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Radiator Fins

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The standard shower curb is three 2X4's nailed together to form a stack. I went with four to get me a height that was just higher than the heater, which ran along the rear wall of the shower. The plan here was to build over the heating pipe and hide it inside a soffit/curb in the shower. I removed the fins on the heater to reduce the heat emissson from the pipe. Those little aluminum foil like fins actually radiate a decent amount of extra BTU's and thus why they were invented. Even tho it may sound cool to have a heated shower curb it really isn't. Any expansion and contraction (movement) will cause grout lines to crack over time.
 
         

                                    

Shower Curb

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There is some debate about what type of wood to use for a shower curb. Some people will say to use pressure treated for a shower curb, especially on concrete. However most, including the John Bridge tile forum, will tell you that since pressure treated wood is naturally wet out of the lumberyard this is no good. With time it will dry out and shrink which in turn causes slight movement by the wood. This slight shifting is not permitted for shower curbs or anything with tile on them since it will result in grout lines cracking eventually. (This is also the same principle why you do not stain your deck as soon as it is built. You are supposed to wait a month or so for the inside to completely dry out so you dont trap moisture in.) I used Kiln Dried wood and laid the base on a 3 mil cut contractor bag to act as a moisture barrier from the cement. I tried to attach the base piece of wood to the concrete using a nail gun. I had access to one and I was pumped to use it. It is literally a gun that takes a .22 calibre bullet that fires against a nail. As cool as it sounded, after 1 shot my ears were ringing and the nail was not even in all the way. Like a total chump I tried banged in the rest with a hammer, I should have fired another bullet off instead. Anyways I bent the nail in doing so and ended up ripping the entire piece out and did it the right way. I got a hammer drill and drilled holes into the concrete and screwed in a few tapcons.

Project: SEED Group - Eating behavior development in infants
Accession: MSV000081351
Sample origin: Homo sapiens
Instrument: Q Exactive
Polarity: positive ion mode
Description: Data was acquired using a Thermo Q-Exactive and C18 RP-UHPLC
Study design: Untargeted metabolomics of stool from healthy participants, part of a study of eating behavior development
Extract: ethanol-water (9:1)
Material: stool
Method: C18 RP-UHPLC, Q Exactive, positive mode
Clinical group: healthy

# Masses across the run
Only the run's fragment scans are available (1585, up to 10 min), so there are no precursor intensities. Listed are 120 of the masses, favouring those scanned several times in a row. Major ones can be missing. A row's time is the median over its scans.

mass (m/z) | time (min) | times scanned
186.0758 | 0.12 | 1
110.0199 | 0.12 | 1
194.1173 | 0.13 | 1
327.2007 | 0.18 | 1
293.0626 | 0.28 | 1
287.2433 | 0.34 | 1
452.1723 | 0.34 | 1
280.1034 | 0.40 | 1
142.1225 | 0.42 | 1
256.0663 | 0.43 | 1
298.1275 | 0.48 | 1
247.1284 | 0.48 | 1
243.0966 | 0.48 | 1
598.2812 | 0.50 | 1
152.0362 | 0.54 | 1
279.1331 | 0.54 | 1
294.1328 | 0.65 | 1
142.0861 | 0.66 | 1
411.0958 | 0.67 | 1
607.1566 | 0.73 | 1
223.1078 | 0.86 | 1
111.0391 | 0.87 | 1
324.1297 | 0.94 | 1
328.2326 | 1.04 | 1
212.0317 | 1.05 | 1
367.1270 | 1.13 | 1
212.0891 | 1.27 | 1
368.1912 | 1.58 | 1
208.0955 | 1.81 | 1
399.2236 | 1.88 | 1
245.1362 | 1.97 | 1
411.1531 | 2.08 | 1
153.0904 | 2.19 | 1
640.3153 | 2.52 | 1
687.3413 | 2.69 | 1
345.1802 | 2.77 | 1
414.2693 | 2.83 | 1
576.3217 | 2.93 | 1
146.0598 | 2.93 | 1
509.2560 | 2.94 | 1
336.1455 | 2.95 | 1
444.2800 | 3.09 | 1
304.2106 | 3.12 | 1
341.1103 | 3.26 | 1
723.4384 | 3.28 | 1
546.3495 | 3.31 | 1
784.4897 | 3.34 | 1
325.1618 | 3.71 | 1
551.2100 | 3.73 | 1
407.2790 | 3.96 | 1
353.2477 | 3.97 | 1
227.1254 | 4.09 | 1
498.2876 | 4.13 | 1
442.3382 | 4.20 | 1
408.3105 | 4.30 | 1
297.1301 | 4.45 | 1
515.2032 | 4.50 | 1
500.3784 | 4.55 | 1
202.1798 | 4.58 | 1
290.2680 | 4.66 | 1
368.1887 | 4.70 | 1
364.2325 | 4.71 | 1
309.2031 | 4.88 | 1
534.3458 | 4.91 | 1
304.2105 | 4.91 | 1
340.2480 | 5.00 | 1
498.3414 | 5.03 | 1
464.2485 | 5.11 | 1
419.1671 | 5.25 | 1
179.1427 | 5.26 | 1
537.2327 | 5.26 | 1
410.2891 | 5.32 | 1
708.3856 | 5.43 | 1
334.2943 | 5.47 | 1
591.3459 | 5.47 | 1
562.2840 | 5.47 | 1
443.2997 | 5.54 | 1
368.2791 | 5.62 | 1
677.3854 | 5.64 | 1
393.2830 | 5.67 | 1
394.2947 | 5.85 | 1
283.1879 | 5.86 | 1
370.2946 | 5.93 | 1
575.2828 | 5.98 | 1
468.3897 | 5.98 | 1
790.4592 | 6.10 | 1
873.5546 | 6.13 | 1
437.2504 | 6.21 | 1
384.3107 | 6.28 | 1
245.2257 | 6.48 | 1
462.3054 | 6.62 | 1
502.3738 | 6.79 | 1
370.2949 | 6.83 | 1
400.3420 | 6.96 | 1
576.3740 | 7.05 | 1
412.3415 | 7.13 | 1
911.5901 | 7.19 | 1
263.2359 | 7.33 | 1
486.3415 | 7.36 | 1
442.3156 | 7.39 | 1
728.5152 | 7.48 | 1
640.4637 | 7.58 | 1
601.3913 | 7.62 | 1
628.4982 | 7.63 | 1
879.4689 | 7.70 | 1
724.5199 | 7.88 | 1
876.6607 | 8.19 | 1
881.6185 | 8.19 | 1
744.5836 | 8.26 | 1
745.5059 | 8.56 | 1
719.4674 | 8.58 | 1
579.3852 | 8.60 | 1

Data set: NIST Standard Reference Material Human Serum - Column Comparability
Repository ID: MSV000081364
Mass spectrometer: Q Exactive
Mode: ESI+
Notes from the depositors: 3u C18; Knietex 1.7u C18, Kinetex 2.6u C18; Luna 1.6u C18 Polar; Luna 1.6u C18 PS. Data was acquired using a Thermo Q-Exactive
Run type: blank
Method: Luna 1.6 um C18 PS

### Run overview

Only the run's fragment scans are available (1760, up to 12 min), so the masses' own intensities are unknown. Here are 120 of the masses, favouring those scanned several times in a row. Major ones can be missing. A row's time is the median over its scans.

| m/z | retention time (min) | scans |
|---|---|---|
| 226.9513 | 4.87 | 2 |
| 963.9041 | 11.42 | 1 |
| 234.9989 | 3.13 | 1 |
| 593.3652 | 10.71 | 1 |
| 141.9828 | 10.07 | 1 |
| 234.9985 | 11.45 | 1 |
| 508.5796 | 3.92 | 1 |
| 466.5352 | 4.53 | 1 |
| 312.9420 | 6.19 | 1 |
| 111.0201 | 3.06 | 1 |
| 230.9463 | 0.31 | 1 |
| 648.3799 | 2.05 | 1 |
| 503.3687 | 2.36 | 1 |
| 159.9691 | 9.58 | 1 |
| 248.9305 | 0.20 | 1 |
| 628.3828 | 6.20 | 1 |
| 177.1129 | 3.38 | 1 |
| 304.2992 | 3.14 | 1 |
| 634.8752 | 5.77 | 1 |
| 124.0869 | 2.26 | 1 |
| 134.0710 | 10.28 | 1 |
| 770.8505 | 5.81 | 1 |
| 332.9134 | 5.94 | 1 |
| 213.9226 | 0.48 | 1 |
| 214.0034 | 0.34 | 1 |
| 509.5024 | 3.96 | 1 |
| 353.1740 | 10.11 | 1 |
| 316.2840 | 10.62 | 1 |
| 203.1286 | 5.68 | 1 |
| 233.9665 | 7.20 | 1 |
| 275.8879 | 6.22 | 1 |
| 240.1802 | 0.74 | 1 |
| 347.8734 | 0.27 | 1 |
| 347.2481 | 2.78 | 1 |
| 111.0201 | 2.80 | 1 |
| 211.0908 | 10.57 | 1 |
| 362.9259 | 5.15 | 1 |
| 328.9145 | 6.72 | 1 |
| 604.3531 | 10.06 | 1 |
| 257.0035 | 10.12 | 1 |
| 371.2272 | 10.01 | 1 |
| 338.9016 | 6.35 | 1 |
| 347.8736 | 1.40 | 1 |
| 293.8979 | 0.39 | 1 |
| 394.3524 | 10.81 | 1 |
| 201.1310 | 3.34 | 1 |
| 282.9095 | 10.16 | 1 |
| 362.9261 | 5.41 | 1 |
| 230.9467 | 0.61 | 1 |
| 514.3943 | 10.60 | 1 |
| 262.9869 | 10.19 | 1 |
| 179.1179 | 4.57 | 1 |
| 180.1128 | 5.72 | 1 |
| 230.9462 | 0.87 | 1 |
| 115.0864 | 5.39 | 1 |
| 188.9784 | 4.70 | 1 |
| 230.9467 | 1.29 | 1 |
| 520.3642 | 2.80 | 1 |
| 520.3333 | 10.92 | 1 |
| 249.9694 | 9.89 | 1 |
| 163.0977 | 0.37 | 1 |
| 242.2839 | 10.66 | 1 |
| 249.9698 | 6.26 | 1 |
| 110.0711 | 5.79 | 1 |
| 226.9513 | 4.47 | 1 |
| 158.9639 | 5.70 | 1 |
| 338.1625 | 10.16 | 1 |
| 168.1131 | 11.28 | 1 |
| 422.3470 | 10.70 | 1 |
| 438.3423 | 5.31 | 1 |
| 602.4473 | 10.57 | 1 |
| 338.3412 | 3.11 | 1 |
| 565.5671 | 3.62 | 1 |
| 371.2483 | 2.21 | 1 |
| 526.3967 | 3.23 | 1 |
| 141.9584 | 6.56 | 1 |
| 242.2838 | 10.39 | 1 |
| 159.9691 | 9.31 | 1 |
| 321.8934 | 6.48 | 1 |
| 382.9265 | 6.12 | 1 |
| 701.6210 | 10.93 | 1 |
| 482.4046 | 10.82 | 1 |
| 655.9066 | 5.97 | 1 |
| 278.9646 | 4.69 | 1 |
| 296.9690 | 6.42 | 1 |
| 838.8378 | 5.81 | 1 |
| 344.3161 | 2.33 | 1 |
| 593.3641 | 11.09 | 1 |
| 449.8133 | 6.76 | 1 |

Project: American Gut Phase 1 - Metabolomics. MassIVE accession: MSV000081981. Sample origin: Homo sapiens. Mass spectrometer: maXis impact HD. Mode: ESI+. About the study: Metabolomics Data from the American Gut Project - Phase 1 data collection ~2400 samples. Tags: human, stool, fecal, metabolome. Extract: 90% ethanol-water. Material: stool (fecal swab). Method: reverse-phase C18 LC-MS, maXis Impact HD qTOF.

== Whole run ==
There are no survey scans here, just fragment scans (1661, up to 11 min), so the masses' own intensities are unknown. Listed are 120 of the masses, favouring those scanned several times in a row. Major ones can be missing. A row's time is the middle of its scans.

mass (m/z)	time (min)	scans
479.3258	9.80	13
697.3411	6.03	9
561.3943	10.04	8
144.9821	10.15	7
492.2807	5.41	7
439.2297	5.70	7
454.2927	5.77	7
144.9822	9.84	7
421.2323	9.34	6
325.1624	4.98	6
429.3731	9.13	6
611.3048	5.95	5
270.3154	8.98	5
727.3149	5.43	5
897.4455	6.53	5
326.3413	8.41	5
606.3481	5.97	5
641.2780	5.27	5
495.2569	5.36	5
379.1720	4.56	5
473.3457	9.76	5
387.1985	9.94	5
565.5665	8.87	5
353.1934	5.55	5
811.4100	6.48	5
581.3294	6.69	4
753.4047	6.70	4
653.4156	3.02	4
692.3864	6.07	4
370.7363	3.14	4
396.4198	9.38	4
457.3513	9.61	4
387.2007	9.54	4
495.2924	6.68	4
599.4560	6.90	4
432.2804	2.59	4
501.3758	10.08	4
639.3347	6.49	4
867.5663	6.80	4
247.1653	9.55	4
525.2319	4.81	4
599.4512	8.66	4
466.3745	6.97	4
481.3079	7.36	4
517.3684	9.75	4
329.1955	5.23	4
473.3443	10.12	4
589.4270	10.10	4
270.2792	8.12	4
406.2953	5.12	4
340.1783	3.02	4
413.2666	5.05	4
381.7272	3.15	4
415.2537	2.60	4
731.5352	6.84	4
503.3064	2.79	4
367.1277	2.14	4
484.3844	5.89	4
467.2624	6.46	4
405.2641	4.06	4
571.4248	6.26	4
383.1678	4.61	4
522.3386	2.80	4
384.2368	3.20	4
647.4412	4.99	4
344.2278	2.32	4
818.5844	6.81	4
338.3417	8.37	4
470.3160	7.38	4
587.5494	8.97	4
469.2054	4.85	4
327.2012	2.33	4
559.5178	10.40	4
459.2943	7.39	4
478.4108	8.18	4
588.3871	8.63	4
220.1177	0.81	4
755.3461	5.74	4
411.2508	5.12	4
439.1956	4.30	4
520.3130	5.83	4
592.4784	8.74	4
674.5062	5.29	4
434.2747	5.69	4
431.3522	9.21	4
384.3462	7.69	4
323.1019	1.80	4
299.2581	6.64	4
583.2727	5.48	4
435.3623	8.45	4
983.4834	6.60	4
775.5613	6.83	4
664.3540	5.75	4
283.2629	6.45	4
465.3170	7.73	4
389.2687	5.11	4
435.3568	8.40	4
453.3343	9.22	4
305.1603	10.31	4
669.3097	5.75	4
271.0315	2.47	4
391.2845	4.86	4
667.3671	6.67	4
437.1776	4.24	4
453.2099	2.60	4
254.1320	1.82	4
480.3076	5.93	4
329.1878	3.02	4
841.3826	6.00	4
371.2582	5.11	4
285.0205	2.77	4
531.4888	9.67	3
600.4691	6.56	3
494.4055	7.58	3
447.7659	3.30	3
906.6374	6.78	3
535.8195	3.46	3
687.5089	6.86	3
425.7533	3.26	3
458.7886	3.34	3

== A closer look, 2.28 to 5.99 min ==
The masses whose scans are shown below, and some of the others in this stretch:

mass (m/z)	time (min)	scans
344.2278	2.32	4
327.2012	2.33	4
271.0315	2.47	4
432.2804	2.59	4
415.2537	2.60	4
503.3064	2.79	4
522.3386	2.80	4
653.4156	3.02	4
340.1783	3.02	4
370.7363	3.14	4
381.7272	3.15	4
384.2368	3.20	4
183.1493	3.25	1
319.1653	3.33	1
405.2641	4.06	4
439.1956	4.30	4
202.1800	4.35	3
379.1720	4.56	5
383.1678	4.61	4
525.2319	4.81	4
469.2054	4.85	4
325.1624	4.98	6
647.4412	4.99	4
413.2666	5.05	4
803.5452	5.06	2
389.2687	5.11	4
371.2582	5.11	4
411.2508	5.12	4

After the base was secured down I just screwed in each successive 2X4 with stylish ceramic deck screws. The top piece on the rear of the curb was a 2X8 which I had to rip to exact size and then toe nailed into the wall studs. This was easier said than done.

Did you detect the slight difference in the pictures above? Of course you didn't because you are reading this as fast as humanly possible! If you look at the 2 pics closely you will notice that the entire top run 2X4 was actually changed out. Reason being, there was some slight movement in the curb and promptly failed my inspection. I basically created 2 separate moveable curbs as opposed to 1 strong cohesive unit. There was definite movement in this curb that I wanted to overlook, but to go fwd would have been stupid. So after much hesitation I began removing the top 2X4 and literally extracted 3.5 inches (width of a 2X4) off the rear 2X8 with a sawzall. I than laid my new 2X4 completely across the top and over the rear return and than over the heater where I finally tied it in to the far wall. Just look at the stupid picture if you I lost you. Ideally I should have staggered every other piece to create an interlocked unit. But wouldn't have made that much of a significant difference, as long as the top piece was tied into the rear wall this thing was going nowhere.

 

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